Microbiology Research Associate
Microbiology research associates plan and conduct studies on microscopic organisms, such as viruses, bacteria, and fungi, often under the supervision of microbiologists. Some of their job duties include classifying microorganisms, developing new drugs, and analyzing data.
Research associates usually work full-time and complete their research during regularly scheduled shifts. Their work hours are split between office and laboratory settings. Because they often work with dangerous bacteria, viruses, and other microorganisms, they must be careful to wear protective clothing and gear while working in the lab. Some microbiology research associates have the opportunity to work in the field, collecting new samples to study.
Microbiology research associates need analytical, mathematical, and writing skills, as well as attention to detail. They must have knowledge of scientific, medical, query, and spreadsheet software and be able to operate a variety of specialized equipment, such as air samplers and autoclaves. The U.S. Bureau of Labor Statistics reported that biological technicians in general earned a mean annual salary of $45,230 as of May 2015.
|Degree Level||Bachelor's degree; an advanced degree may be necessary for professional advancement|
|Degree Field||Microbiology or a related field|
|Experience||Laboratory experience required for most positions, available through undergraduate study or internships|
|Key Skills||Analytical, mathematical, and writing skills; attention to detail; knowledge of scientific, medical, query, and spreadsheet software; able to operate a variety of specialized equipment, such as air samplers and autoclaves|
|Salary (2015)||$45,230 per year (mean for all biological technicians)|
Sources: U.S. Bureau of Labor Statistics, American College of Microbiology, O*NET Online
Let's explore the steps it takes to become a microbiology research associate.
Step 1: Earn a Bachelor's Degree
Aspiring microbiology research associates must earn a bachelor's degree in microbiology or a related field. They need a solid foundation in the sciences, as well as instruction in mathematics and computer science. Microbiology majors take courses such as microbial genetics, virology, biochemistry, and physics. Many of these courses include a laboratory component, which is essential for prospective microbiology research associates. Undergraduate students also can gain lab experience through internships.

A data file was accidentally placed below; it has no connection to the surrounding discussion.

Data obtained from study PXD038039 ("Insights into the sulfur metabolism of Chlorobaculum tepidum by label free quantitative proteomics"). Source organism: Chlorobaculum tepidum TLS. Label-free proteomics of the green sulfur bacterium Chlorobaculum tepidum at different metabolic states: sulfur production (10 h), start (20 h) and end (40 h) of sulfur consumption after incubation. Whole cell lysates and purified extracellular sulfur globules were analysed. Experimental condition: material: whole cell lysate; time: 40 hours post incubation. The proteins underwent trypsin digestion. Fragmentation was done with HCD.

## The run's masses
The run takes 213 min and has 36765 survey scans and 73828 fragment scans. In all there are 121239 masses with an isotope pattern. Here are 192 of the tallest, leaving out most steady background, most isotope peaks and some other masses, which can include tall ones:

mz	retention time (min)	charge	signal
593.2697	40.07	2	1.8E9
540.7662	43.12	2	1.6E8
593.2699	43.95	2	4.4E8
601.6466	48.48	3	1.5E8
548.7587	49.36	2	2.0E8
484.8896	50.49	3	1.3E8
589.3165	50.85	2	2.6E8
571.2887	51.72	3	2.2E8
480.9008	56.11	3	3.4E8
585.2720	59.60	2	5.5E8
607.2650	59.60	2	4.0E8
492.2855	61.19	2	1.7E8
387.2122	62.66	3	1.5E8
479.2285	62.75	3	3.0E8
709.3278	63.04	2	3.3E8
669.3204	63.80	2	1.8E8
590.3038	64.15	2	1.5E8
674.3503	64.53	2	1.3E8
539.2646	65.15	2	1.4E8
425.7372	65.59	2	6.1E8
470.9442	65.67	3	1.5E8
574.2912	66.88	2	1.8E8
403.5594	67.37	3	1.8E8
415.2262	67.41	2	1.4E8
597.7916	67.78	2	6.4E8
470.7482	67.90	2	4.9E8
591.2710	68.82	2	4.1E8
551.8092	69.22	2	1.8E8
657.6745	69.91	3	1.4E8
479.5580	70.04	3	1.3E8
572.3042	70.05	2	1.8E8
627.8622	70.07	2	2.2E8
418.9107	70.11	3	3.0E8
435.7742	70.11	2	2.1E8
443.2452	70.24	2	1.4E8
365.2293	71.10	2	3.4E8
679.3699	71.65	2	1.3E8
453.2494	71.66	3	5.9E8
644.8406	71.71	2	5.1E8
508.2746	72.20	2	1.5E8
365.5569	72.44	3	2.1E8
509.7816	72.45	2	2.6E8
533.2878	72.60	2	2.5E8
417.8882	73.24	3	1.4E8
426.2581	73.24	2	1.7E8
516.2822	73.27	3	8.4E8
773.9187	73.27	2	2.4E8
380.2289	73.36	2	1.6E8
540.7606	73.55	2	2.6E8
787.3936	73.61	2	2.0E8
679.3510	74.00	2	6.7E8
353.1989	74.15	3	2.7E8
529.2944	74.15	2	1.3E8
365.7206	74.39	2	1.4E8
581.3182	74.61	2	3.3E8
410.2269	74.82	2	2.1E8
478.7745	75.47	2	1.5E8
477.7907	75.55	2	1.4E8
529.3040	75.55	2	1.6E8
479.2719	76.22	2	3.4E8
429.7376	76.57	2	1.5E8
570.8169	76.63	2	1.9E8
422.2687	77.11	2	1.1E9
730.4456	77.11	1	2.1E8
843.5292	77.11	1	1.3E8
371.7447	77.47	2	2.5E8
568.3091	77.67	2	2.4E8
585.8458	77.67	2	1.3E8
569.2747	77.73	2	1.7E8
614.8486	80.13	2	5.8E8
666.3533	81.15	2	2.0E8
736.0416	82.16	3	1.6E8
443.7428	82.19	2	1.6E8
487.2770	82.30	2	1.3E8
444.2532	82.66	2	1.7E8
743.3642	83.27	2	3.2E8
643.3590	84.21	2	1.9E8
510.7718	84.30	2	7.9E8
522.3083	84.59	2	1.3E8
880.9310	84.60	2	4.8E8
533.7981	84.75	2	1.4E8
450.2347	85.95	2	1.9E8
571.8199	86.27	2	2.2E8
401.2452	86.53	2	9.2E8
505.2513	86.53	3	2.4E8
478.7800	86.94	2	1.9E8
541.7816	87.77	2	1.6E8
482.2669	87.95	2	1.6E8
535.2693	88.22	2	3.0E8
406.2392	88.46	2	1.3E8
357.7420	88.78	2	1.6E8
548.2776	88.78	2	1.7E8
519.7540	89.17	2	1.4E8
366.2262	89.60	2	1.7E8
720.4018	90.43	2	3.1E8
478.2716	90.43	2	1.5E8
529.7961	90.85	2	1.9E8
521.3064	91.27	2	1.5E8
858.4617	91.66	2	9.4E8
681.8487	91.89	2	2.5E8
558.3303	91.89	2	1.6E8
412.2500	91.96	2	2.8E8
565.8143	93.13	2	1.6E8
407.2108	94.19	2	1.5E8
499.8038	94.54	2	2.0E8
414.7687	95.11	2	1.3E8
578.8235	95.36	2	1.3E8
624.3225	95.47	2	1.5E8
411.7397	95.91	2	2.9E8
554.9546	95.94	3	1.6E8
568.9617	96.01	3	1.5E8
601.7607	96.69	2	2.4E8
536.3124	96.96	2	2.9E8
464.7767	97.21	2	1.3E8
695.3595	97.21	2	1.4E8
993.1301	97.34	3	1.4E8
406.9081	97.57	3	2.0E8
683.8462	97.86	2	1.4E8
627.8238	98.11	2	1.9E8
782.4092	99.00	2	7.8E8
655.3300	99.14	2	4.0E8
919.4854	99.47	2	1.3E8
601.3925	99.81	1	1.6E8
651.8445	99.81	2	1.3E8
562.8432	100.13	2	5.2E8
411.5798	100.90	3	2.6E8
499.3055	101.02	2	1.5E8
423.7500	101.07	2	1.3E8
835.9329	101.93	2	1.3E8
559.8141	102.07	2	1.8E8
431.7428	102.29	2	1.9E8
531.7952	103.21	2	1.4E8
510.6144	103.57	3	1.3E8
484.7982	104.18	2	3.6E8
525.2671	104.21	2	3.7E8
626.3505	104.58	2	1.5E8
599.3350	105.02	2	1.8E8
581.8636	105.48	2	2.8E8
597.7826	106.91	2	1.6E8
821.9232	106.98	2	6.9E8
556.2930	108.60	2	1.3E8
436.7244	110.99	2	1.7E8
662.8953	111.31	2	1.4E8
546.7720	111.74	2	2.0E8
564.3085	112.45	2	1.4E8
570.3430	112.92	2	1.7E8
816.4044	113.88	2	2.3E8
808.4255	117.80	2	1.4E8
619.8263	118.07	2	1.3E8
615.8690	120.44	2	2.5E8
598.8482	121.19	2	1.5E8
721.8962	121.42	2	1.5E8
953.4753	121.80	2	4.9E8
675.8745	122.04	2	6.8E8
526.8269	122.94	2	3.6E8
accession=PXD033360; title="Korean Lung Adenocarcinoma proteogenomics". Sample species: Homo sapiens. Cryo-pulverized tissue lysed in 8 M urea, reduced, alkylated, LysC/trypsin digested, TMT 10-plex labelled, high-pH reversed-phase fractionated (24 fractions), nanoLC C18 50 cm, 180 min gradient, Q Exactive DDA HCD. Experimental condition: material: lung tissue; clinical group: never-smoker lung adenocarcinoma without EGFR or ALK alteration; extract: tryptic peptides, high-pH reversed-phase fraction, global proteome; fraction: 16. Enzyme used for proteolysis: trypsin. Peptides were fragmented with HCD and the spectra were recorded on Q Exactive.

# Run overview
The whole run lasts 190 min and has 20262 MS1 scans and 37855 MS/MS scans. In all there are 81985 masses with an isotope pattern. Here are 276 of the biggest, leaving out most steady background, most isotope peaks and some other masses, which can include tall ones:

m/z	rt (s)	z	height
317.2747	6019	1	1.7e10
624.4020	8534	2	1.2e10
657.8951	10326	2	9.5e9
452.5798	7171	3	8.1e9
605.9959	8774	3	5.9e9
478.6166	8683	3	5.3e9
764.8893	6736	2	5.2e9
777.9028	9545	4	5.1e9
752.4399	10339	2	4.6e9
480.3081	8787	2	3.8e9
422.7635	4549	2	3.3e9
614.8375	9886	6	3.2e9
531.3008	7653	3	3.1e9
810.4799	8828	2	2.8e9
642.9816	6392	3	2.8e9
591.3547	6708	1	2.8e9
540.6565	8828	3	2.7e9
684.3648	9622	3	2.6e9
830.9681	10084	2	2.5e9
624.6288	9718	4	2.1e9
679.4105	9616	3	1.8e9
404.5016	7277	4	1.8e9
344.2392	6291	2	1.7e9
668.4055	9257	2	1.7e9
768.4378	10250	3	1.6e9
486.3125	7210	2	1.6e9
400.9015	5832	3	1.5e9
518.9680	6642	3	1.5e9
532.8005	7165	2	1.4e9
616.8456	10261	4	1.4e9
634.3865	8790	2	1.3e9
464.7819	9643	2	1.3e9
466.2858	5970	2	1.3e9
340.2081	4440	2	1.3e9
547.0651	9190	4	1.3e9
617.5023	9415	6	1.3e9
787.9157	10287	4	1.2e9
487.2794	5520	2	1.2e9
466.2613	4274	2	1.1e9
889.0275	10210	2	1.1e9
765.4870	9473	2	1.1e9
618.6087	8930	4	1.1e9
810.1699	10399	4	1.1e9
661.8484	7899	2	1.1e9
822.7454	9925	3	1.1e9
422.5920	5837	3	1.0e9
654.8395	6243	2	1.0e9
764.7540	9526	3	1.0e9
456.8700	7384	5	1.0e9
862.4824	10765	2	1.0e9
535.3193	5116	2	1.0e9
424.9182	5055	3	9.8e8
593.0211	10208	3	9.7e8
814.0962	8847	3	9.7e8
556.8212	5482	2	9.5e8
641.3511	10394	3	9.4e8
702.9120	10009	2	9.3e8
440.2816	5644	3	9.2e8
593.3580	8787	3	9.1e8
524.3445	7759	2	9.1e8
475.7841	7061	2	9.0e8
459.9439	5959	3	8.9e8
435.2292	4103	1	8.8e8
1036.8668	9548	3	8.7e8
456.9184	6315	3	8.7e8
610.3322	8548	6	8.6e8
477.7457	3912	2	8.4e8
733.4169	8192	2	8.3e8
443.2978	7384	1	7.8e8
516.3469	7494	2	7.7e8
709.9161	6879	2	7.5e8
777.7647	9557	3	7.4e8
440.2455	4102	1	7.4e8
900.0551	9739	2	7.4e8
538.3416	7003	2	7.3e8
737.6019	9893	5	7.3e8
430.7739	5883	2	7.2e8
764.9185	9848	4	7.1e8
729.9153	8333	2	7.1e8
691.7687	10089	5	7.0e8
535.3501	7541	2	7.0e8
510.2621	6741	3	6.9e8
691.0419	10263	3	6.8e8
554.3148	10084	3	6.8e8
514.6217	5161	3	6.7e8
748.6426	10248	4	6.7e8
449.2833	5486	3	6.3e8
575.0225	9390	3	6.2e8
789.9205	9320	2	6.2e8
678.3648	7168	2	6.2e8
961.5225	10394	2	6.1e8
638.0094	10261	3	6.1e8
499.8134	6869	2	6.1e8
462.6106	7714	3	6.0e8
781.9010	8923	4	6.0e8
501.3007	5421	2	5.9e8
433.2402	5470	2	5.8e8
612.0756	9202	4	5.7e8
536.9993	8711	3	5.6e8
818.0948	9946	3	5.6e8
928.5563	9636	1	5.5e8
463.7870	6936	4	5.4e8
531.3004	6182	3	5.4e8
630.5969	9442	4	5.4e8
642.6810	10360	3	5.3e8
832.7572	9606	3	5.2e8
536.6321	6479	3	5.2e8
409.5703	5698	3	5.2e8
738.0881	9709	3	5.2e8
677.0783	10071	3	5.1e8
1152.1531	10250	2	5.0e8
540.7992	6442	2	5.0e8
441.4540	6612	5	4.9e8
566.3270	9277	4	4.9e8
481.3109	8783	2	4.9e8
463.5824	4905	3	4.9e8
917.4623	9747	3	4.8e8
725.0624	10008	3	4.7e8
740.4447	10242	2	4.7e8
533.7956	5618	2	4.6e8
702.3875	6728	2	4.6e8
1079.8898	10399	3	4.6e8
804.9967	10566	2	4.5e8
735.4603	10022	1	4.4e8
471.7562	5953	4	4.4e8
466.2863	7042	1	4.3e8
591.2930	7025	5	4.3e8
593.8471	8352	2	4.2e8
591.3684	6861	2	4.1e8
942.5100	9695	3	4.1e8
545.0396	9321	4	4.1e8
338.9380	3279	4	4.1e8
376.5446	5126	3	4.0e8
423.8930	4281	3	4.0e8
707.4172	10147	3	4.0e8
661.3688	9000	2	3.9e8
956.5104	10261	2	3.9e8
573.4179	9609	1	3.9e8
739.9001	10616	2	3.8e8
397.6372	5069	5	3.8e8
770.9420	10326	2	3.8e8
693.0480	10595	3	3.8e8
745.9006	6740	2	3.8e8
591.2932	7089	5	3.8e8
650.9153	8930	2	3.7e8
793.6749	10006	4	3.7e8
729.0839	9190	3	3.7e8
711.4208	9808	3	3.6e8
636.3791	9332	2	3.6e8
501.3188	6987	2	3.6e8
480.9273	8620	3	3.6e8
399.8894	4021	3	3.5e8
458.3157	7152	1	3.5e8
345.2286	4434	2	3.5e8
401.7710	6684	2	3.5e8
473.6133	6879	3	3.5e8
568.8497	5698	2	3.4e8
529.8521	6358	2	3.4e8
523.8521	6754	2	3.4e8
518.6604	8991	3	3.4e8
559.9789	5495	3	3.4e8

Step 2: Consider Advanced Degree Options
Many microbiology research associate jobs require only a bachelor's degree. However, some employers look favorably upon or even require that job applicants have a master's degree in the field. These graduate programs can be found both on campus and online, and some can be completed on a part-time basis. Master's students in microbiology might complete classes like prokaryotic biology, advanced molecular diagnostics, and modern methods in molecular biology, as well as research classes focusing on biostatistics and epidemiology. Depending on the program, students might take part in seminars, research forums, or clerkships, and they might be required to complete a thesis.
Step 3: Consider Voluntary Certification
Once a microbiology research associate has gained some professional experience, he or she might opt to pursue voluntary certification. This can help the associate stand out to current and prospective employers, potentially leading to more and better job options and higher pay. Microbiology research associates can seek certification as a microbiology technologist through American Society for Clinical Pathology (ASCP). There are several routes for eligibility, but in general, applicants need a bachelor's or master's degree from a regionally accredited college or university in combination with specific amounts and types of clinical lab experience. In addition to meeting these requirements, applicants must pass an exam to earn the Microbiology, M(ASCP) credential.
In summary, to become a microbiology research associate, you need a minimum of a bachelor's degree in microbiology or a related field. A master's degree and voluntary certification could lead to better job prospects and a higher salary.